That being said, it was Fiorentina who had claimed the honour of becoming the first Italian side to reach the European Cup, a distinction that will remain etched in the history books, as also in the minds of genuine football fans, for posterity. The Florence side recovered well from the disappointing defeat, and maintained their consistency thereafter, finishing second in the Serie A in each of the next four seasons – to Milan (in 1957 and 1959) and behind Juventus (in 1958 and 1960), even as they waited patiently for another opportunity to mount a second challenge at a European competition.

The patience ensured a well-deserved dividend. Despite of losing to Juventus in the final of the 1959-60 Coppa Italia, Fiorentina qualified for the inaugural edition of the European Cup Winners’ Cup owing to the fact that the Bianconeri had also won the Scudetto, thereby securing direct qualification to the European Cup in the following season. Nándor Hidegkuti, a member of the famed Hungarian Golden Team (the Mighty Magyars), took over as the new manager of the Florence-based club in November 1960.

The 1960/61 edition of the European Cup Winners’ Cup, designed as a competition for the winners of the domestic cup, involved only 10 clubs. As such, Fiorentina were directly positioned in the quarter-final draw, as opposed to a few teams who had to play in a preliminary round first up. Hidegkuti’s side made the most of their good fortune, starting their campaign with an emphatic 9-2 aggregate win over Lucerne.

An early strike by Italian forward Gianfranco Petris and a goal on either side of the break by Swedish winger Kurt Hamrin – who eventually finished as the tournament’s top–scorer with six goals, ensured a comfortable away win at the Stadion Allmend (Lucerne). Back in Florence the home team run riot, with Brazilian forward Antoninho scoring a hat-trick and Hamrin helping himself to yet another brace.

The semi-final against Dinamo Zagreb was, in the hindsight, decided in the first leg itself. Goals from Antoninho, Dino da Costa and Petris ensured the Viola a fairly straightforward 3-0 win in Florence. Despite of losing the return leg (1-2) at the Gradski Stadion Maksimir (in Zagreb) Hidegkuti’s side won 4-2 on aggregate and made it to their second European final, on what also happened to be their second ever participation in a continental competition.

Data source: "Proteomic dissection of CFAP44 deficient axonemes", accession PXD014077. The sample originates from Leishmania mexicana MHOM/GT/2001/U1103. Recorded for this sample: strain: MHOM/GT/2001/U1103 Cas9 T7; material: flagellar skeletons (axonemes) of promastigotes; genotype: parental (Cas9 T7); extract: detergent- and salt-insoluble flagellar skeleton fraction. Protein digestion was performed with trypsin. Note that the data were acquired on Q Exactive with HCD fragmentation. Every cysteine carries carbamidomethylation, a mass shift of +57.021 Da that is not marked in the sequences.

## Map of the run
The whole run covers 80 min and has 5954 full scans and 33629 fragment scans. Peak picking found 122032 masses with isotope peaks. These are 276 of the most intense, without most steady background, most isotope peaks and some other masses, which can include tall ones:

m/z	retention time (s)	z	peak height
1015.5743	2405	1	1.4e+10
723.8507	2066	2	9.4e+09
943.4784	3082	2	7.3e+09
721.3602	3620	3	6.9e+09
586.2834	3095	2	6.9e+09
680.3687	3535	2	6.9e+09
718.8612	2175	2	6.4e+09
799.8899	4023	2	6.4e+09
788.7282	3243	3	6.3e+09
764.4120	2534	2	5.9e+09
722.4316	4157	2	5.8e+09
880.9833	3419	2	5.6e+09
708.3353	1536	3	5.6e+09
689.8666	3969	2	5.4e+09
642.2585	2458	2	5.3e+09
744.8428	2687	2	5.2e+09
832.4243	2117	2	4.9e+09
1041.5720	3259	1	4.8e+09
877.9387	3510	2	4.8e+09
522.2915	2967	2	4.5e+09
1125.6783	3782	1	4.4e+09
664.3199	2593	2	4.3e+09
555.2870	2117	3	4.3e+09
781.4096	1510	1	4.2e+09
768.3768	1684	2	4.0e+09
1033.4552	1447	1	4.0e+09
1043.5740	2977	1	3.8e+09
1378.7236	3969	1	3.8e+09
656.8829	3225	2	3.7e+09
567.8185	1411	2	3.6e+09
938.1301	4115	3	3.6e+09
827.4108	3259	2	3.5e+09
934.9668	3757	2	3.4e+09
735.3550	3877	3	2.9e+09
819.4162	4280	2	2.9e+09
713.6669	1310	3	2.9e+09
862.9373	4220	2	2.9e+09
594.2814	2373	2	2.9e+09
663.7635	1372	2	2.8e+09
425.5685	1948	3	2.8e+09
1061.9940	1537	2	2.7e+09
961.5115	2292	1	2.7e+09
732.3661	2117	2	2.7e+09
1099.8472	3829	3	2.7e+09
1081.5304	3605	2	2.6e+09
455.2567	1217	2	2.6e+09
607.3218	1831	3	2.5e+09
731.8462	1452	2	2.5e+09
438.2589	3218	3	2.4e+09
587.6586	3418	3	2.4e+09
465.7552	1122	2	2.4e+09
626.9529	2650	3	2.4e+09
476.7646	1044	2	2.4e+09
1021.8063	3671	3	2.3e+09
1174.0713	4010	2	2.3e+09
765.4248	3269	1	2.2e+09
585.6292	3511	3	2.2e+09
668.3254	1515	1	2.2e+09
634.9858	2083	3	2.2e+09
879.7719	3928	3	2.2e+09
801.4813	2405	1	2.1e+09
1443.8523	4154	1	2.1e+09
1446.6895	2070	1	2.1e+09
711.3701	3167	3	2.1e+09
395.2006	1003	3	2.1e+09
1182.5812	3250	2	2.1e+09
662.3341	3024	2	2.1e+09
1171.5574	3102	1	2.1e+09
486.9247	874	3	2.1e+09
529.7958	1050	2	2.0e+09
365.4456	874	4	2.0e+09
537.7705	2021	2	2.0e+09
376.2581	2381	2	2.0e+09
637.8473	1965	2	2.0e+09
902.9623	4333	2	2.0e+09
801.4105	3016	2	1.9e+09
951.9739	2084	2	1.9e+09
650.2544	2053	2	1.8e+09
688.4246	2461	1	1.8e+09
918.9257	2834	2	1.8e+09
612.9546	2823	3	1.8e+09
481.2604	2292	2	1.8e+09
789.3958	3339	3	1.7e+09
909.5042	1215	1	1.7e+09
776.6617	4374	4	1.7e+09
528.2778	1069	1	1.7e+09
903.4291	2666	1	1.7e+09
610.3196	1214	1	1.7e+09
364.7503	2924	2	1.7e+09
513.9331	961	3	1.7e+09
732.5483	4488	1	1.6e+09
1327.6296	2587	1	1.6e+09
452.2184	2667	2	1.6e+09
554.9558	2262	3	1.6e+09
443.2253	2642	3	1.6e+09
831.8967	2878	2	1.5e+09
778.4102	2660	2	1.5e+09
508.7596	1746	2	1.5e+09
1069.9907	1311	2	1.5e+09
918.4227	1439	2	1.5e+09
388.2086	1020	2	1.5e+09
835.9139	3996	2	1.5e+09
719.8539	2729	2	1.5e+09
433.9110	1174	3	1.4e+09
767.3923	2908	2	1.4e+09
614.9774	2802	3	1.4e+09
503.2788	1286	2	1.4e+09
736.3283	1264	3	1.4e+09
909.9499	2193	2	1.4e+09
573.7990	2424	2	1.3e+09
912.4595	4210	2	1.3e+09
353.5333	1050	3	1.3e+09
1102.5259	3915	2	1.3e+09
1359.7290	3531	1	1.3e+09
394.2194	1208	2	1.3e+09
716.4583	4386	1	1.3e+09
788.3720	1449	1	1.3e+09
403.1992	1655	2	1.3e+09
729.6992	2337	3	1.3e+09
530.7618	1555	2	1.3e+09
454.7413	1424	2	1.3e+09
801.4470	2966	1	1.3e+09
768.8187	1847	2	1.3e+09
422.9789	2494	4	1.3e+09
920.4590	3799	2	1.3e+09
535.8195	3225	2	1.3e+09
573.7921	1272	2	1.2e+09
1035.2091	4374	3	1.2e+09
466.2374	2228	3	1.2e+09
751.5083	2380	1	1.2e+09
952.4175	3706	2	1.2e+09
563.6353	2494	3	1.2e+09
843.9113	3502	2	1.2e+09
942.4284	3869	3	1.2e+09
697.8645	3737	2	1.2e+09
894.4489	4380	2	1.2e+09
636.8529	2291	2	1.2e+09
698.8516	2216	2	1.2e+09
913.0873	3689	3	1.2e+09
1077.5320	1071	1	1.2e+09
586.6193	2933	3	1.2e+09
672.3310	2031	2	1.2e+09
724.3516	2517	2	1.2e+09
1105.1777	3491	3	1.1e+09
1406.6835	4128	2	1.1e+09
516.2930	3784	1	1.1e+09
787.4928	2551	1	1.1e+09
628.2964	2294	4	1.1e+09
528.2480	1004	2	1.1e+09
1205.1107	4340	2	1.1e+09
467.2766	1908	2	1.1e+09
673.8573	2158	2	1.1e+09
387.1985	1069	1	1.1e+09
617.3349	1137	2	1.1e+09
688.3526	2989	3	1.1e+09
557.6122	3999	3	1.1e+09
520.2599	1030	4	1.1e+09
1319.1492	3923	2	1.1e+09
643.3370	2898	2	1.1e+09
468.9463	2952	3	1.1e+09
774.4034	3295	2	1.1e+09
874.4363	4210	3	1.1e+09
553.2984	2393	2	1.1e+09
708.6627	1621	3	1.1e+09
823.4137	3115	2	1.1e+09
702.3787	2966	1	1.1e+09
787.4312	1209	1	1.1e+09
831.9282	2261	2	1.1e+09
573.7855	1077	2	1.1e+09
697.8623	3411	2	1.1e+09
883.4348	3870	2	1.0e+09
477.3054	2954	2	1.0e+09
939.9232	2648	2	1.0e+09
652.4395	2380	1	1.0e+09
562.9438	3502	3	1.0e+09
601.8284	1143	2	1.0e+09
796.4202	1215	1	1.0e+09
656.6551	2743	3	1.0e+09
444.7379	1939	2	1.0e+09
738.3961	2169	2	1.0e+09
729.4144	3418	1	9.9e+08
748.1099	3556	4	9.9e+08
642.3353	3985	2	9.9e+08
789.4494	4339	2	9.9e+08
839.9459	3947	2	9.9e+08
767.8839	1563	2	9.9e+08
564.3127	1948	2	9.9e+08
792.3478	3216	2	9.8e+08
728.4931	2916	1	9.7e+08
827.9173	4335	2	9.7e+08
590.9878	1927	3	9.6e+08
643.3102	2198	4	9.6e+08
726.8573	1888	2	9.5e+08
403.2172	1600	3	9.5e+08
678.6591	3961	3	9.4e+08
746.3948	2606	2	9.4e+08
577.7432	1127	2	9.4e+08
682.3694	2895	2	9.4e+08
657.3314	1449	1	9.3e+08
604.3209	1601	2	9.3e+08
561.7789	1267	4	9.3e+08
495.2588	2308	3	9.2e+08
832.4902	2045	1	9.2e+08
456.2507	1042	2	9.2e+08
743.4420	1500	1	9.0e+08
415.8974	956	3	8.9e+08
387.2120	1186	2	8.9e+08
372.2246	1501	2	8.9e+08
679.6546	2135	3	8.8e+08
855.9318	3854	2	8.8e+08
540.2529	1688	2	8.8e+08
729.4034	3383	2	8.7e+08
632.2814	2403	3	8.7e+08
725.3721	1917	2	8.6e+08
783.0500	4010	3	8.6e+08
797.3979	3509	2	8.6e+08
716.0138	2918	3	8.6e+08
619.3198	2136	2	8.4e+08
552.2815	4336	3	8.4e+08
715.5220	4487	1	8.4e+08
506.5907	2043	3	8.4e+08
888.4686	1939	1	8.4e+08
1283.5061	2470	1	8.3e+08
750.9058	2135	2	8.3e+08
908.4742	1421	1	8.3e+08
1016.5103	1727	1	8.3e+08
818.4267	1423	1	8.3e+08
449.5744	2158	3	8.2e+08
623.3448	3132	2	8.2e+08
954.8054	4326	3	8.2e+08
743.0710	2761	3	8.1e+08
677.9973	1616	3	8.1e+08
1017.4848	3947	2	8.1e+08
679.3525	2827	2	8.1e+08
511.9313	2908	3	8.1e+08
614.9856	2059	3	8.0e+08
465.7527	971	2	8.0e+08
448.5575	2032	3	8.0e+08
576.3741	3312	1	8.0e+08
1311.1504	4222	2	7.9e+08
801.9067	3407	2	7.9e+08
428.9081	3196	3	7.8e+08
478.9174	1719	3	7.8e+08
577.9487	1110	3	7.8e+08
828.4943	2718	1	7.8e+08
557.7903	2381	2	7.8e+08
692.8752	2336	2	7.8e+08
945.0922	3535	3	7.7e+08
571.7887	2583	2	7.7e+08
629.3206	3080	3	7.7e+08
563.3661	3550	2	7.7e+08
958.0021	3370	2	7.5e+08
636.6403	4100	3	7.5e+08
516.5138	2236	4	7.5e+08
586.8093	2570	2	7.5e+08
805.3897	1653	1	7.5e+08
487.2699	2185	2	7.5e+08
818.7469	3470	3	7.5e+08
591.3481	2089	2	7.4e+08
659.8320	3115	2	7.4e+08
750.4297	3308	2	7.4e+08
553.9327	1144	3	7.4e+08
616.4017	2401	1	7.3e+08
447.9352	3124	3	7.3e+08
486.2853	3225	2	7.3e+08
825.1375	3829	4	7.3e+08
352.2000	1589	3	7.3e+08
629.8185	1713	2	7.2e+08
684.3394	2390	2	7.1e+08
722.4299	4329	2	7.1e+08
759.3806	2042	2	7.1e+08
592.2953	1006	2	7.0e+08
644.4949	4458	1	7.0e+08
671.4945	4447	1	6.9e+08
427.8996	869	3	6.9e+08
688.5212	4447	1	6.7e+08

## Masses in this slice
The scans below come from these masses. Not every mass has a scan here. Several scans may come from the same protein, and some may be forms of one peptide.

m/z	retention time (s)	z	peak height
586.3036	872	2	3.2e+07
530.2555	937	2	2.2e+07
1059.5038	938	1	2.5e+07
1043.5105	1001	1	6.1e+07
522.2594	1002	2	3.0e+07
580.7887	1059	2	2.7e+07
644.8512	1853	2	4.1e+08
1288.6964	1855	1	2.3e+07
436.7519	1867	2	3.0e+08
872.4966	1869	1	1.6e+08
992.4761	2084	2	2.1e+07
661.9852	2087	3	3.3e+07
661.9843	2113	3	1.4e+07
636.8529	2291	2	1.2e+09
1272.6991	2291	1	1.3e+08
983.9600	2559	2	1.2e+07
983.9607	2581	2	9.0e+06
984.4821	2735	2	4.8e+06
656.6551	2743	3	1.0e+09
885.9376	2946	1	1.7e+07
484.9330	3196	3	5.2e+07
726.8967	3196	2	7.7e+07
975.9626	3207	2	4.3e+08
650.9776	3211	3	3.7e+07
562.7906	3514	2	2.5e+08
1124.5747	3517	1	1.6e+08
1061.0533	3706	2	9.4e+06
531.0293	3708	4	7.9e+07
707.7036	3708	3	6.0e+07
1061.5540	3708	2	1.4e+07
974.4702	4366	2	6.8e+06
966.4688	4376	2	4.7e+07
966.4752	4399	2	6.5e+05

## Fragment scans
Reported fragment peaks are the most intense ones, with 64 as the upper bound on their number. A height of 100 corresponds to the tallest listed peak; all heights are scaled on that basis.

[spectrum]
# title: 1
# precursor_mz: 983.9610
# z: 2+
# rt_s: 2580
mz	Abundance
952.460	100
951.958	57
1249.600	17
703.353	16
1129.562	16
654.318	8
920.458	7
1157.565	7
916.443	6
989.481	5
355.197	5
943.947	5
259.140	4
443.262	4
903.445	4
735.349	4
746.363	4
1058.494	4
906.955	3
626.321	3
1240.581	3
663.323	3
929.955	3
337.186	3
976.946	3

For the uninitiated, the inaugural European Cup Winners’ Cup final remains the only one to be decided over two legs. Fiorentina’s opponents in the final were Rangers, the winners of the 1959/60 edition of the Scottish Cup. Unlike the Viola, the Glasgow side were required to play a preliminary round of matches. Scot Symon’s side managed to pip Hungarian club Ferencváros (5-4 on aggregate) before getting past Borussia Mönchengladbach – 11-0 over two legs in the quarter-finals, and English side Wolverhampton Wanderers (3-1 on aggregate) in the last four.

Rangers enjoyed home comfort in the opening leg of the final. The boisterous atmosphere at the Ibrox makes things difficult for a visiting club to this date. No points for guessing Rangers had not any of their three matches at home in that season of European competition. Moreover, that 11-0 aggregate result over Mönchengladbach was inclusive of an 8-0 hammering of the Germans at the Ibrox Park. Spare a thought for Fiorentina’s plight then.

Not that the team from Florence needed any sympathy, far from it. They had headed to Scotland with an objective and were willing to do rather did everything required to achieve the same. Despite of an expectedly dogged performance by the home side, Luigi Milan’s brace gave Fiorentina an encouraging result in the first leg at the Ibrox. Milan was on target again in the return leg, and even though Alex Scott got one back, Hamrin added a second to ensure the home side a 2-1 win on the evening and a 4-1 result on aggregate, ensuring the Florentine fans what remains till date their lone moment of continental glory.

Fiorentina had secured a maiden continental crown on their second attempt. There was albeit a minor glitch, one that pertained to the unofficial nature of the inaugural edition of the European Cup Winners’ Cup. It was only in 1963, following an official request made by the Italian Football Federation (FIGC), that the UEFA – the sport’s governing body in Europe, officially included the backdated first edition (of 1960-61) in its records, giving the tournament all official UEFA event rights, thereby allowing Fiorentina to claim the status of the first Italian team to win a UEFA competition.

The club from Florence added further glory to their continental achievement by winning their second Coppa Italia title a fortnight later. Having taken out Roma in the last eight, in a high-scoring match (6-4) and defending champions Juventus – thereby avenging their loss in the final of the 1959/60 edition – in the semi-finals (3-1), the Viola faced Lazio in the decider. Petris – who finished as the tournament’s top scorer with five goals – and Milan were on target, on either side of the interval, as Enrique Flamini’s side were comfortably accounted for at the Stadio Comunale.